Instead of drilling into the side of the block we would attach a 2×6 to the interior face of the block. Then we would attach our frame to 2×6. We knew the face of the block could hold the screw since we do that all the time to hang photos.

Drill twice

Nate pre-drilled through the 2×6 with a our 1/8″ wood bit and then followed with the 1/8″ concrete bit. Then he drilled in the concrete anchors. We were all relieved to see that the concrete anchors went in easily and held.

Phew! We were so excited to get this wall in!

Closing off the closet

With the closet wall secured it was time to build out the new bathroom wall and attach everything together. I measured all the pieces and then went outside to our “workshop” to cut them to size.

Our new wall frame consisted of:

  • 3 – 90″ 2x4s – for each side
  • 1 – 36″ 2×4 – for the header
  • 2 – approximately 15″ 2x4s – for interior support
  • 1 – 36″ Treated 2×4 – for the footer

Time to install the second wall

Before we screwed all the pieces together though, we wanted to pre-drill holes in the footer so we could attach it to the cement shower floor. (We decided not to remove the shower base since it wasn’t necessary and potentially a lot of work for a closet.)

Concrete sleeve anchors

For the footer we used treated lumber to prevent moisture issues in the future. Securing the footer was very similar to how we attached the 2×6 to the concrete blocks. The main difference was securing it with concrete anchors we used sleeve anchors. After pre-drilling a hole into the 2×4 and concrete, you hammer these guys in and then tighten the bolt to expand the base that secure the lumber to the concrete.

Leveling the footer before we drill.

So, we brought in the cut piece of treated lumber. Then leveled it with a few handy shims because the shower floor slants to the drainage hole. (We will level the floor later.)

Drilling into the cement

Then the next step was to drill a hole through the 2×4 and concrete for the anchor to fit into using both first a wood then concrete drill bit.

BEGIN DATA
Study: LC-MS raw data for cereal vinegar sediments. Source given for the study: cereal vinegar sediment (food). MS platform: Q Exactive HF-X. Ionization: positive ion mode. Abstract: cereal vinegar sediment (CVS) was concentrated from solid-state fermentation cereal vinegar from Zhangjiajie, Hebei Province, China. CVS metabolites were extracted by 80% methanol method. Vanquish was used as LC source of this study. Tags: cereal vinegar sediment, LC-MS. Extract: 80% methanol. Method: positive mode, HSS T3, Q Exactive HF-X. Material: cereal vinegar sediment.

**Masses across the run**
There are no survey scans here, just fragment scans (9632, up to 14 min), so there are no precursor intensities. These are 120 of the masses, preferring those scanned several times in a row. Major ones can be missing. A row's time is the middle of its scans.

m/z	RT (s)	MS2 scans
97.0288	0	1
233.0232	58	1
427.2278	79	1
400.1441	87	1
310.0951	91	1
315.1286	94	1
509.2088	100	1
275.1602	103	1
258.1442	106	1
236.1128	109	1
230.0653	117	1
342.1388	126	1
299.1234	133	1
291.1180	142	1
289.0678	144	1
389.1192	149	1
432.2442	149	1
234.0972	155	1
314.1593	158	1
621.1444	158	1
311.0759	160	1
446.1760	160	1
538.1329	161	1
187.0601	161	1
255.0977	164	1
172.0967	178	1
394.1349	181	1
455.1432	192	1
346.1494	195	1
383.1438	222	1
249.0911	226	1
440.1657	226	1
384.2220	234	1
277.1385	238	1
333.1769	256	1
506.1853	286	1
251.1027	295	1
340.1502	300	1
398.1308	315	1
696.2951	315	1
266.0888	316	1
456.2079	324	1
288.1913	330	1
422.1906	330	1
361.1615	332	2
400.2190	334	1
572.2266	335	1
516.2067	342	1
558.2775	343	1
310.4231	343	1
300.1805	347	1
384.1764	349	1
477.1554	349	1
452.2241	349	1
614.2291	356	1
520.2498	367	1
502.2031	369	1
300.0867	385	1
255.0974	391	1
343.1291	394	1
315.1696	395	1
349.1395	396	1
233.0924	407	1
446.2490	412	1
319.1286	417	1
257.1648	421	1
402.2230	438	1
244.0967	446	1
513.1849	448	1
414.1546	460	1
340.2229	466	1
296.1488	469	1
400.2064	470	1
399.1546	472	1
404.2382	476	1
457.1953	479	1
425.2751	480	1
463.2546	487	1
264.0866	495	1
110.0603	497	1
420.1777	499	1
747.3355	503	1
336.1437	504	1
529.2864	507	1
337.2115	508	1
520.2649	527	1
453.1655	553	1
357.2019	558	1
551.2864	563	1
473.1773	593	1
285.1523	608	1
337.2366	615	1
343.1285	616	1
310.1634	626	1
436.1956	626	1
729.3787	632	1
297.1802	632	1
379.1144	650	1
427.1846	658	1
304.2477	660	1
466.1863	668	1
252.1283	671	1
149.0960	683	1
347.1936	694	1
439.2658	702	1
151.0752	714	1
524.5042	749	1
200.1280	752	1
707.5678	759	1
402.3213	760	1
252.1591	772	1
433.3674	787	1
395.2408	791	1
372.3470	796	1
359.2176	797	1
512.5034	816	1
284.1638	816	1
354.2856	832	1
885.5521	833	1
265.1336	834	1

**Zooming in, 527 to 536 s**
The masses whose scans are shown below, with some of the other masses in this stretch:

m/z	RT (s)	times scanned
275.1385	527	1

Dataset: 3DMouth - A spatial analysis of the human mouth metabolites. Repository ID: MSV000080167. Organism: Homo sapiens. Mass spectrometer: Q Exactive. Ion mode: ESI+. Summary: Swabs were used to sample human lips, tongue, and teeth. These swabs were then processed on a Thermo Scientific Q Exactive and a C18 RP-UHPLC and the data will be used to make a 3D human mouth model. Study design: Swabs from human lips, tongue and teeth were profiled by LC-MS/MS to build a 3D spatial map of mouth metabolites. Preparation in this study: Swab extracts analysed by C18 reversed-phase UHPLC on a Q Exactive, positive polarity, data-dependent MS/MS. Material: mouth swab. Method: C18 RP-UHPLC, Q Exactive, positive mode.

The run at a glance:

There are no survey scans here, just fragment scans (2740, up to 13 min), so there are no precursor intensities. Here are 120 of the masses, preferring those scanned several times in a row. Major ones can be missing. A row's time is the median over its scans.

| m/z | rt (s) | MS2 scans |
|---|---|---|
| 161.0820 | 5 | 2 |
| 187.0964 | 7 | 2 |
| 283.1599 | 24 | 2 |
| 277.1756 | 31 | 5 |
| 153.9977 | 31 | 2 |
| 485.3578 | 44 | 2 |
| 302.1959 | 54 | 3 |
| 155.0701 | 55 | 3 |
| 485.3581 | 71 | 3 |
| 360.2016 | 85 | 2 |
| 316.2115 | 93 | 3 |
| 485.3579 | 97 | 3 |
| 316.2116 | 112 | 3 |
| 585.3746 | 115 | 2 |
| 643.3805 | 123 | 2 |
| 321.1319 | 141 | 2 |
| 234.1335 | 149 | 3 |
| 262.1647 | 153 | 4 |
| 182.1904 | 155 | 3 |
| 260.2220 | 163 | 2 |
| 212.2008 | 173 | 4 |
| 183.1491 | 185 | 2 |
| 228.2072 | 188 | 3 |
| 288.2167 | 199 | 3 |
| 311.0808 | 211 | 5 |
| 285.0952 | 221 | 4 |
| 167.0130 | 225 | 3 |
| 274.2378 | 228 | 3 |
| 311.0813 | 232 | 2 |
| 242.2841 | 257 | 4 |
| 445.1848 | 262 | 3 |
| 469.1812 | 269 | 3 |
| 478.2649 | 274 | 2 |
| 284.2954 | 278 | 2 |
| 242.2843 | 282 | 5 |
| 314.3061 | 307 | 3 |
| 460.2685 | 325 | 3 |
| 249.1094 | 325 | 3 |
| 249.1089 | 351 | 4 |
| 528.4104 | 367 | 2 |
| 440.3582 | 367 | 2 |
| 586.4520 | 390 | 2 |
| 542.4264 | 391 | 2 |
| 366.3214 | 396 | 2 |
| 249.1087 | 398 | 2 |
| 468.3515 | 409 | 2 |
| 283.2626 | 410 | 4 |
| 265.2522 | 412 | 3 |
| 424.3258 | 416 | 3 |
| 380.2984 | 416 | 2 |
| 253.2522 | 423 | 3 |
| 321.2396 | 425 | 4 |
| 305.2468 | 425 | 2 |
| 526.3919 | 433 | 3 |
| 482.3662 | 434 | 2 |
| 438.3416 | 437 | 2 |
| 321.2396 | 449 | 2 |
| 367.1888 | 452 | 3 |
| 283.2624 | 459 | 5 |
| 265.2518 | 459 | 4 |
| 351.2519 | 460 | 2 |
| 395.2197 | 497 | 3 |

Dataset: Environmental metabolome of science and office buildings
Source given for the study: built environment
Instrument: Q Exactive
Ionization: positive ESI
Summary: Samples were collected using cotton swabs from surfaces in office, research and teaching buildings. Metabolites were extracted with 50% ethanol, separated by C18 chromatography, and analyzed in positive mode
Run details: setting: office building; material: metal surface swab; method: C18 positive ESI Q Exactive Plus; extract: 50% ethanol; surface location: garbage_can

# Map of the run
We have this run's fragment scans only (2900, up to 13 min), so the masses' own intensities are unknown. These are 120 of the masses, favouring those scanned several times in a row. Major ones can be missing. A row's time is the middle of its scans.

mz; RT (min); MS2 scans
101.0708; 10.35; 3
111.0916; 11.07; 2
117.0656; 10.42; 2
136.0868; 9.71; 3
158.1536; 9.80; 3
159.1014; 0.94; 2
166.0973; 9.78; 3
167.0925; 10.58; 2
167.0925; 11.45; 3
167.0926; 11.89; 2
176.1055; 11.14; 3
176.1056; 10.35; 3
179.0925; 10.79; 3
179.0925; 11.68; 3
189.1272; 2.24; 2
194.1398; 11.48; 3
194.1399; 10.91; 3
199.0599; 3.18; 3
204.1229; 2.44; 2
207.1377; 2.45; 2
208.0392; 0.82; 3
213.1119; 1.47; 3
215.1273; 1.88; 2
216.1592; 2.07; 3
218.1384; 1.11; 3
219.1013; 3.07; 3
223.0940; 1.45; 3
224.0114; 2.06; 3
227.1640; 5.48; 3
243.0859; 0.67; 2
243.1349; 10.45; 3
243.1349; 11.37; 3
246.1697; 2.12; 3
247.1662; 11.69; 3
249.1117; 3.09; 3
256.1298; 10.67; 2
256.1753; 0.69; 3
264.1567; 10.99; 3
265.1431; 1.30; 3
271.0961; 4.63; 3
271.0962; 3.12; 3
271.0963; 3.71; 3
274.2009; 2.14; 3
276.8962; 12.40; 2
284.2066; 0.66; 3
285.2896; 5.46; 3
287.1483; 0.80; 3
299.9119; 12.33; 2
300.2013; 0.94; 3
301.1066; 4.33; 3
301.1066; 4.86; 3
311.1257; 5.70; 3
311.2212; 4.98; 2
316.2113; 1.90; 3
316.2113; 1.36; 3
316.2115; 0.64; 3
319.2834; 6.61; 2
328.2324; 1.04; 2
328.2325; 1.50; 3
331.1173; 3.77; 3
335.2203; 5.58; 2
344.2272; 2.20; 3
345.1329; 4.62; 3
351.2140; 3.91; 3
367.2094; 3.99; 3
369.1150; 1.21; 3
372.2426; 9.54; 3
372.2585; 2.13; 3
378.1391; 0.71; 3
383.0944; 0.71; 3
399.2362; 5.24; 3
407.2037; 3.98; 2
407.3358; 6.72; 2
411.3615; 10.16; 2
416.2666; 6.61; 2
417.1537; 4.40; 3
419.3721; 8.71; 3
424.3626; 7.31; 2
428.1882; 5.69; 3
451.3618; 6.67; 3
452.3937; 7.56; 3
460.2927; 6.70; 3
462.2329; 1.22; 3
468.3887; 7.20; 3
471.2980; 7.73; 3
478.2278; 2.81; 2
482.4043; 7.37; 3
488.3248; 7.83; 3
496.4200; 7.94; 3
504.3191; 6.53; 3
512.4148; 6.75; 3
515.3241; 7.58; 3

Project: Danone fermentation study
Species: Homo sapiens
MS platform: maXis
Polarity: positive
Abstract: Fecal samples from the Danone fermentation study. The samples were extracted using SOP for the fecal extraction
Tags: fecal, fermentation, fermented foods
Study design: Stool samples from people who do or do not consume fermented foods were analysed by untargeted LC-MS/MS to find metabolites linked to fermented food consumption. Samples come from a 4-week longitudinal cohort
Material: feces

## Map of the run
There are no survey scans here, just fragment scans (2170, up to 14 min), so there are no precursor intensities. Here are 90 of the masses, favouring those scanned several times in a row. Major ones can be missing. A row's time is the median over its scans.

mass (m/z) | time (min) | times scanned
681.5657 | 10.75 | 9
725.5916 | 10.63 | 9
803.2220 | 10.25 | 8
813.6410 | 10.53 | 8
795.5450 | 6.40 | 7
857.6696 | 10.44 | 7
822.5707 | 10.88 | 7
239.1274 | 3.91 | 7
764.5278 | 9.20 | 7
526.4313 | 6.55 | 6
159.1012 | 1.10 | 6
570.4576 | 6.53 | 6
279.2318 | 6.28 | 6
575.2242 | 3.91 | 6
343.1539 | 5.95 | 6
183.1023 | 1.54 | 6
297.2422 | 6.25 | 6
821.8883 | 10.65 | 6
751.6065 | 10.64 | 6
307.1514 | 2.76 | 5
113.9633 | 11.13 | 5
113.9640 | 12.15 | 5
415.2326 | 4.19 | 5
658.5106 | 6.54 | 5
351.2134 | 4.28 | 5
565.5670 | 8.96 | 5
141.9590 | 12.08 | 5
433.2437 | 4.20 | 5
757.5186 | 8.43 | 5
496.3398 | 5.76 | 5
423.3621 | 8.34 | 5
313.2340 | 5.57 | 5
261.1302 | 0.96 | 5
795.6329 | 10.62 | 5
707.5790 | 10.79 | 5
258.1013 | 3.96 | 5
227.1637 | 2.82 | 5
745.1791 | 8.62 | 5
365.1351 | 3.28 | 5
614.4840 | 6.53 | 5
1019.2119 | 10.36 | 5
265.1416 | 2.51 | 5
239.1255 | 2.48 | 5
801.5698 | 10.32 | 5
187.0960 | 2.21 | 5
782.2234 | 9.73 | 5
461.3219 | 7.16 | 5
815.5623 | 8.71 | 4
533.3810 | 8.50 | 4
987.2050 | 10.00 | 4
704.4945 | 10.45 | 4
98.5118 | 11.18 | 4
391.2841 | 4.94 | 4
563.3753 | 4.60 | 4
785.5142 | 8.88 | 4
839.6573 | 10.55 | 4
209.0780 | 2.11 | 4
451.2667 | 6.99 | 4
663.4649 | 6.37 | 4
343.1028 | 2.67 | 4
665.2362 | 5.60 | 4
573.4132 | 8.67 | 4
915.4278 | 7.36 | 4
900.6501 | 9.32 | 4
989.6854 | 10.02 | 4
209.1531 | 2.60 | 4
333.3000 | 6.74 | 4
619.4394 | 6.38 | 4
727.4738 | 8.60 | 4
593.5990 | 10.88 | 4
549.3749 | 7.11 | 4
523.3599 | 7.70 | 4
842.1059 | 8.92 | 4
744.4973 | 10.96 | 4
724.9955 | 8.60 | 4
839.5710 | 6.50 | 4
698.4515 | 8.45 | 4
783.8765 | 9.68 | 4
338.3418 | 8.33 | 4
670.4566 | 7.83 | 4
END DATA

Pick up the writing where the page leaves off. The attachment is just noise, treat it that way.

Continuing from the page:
Corded Drill to the Rescue

Our cordless drill didn’t have quite the umph! for drilling into the concrete so we switched to a corded model to finish drilling our holes.

Installed sleeve anchors to hold footer in place

Then with the holes done, we attached all the piece of the frame and brought it in. The anchors were hammered in and tightened.

Securing the frame

The final part was securing the frame into place. We used more concrete anchors to attach it to the bathroom wall (behind me in the photo above) and then used our 2 1/2″ deck screws to attach it to the new column and above the door opening.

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And with that our framing was done. Phew! It was one of those projects I was really excited to finish since we spent weeks thinking through all the possible ways to make this shower a closet. Nate and I were really happy with the end result. We both felt we came to the right decision to remove all the blocks above the doorway.

A thankful girl and her dad.

None of it would have been possible without the help of my Dad though. So thanks Dad for once again mentoring us one of our weekend projects. Your help and knowledge is invaluable.

Comments

  1. adam says

    Nice post. I had a question though. I want to mount a pull-up bar from a cinder block wall and am not quite sure how to go about that. The bar has uprights that mount to a concrete floor so those will take most of the weight. I’m going to use your method above with the expandable concrete anchors. However, do you think if I use the expandable anchors in a cinder block wall that they will crack the wall? That’s my concern at this point with that type of anchor. Any advice would be great. Thanks again for the help with the floor anchors.

  2. says

    Hi Adam – They won’t crack the wall if you drill into them through the wide part of the cinder block. We tried to drill through the sides and it cracked so I wouldn’t do that. Thanks! Andrea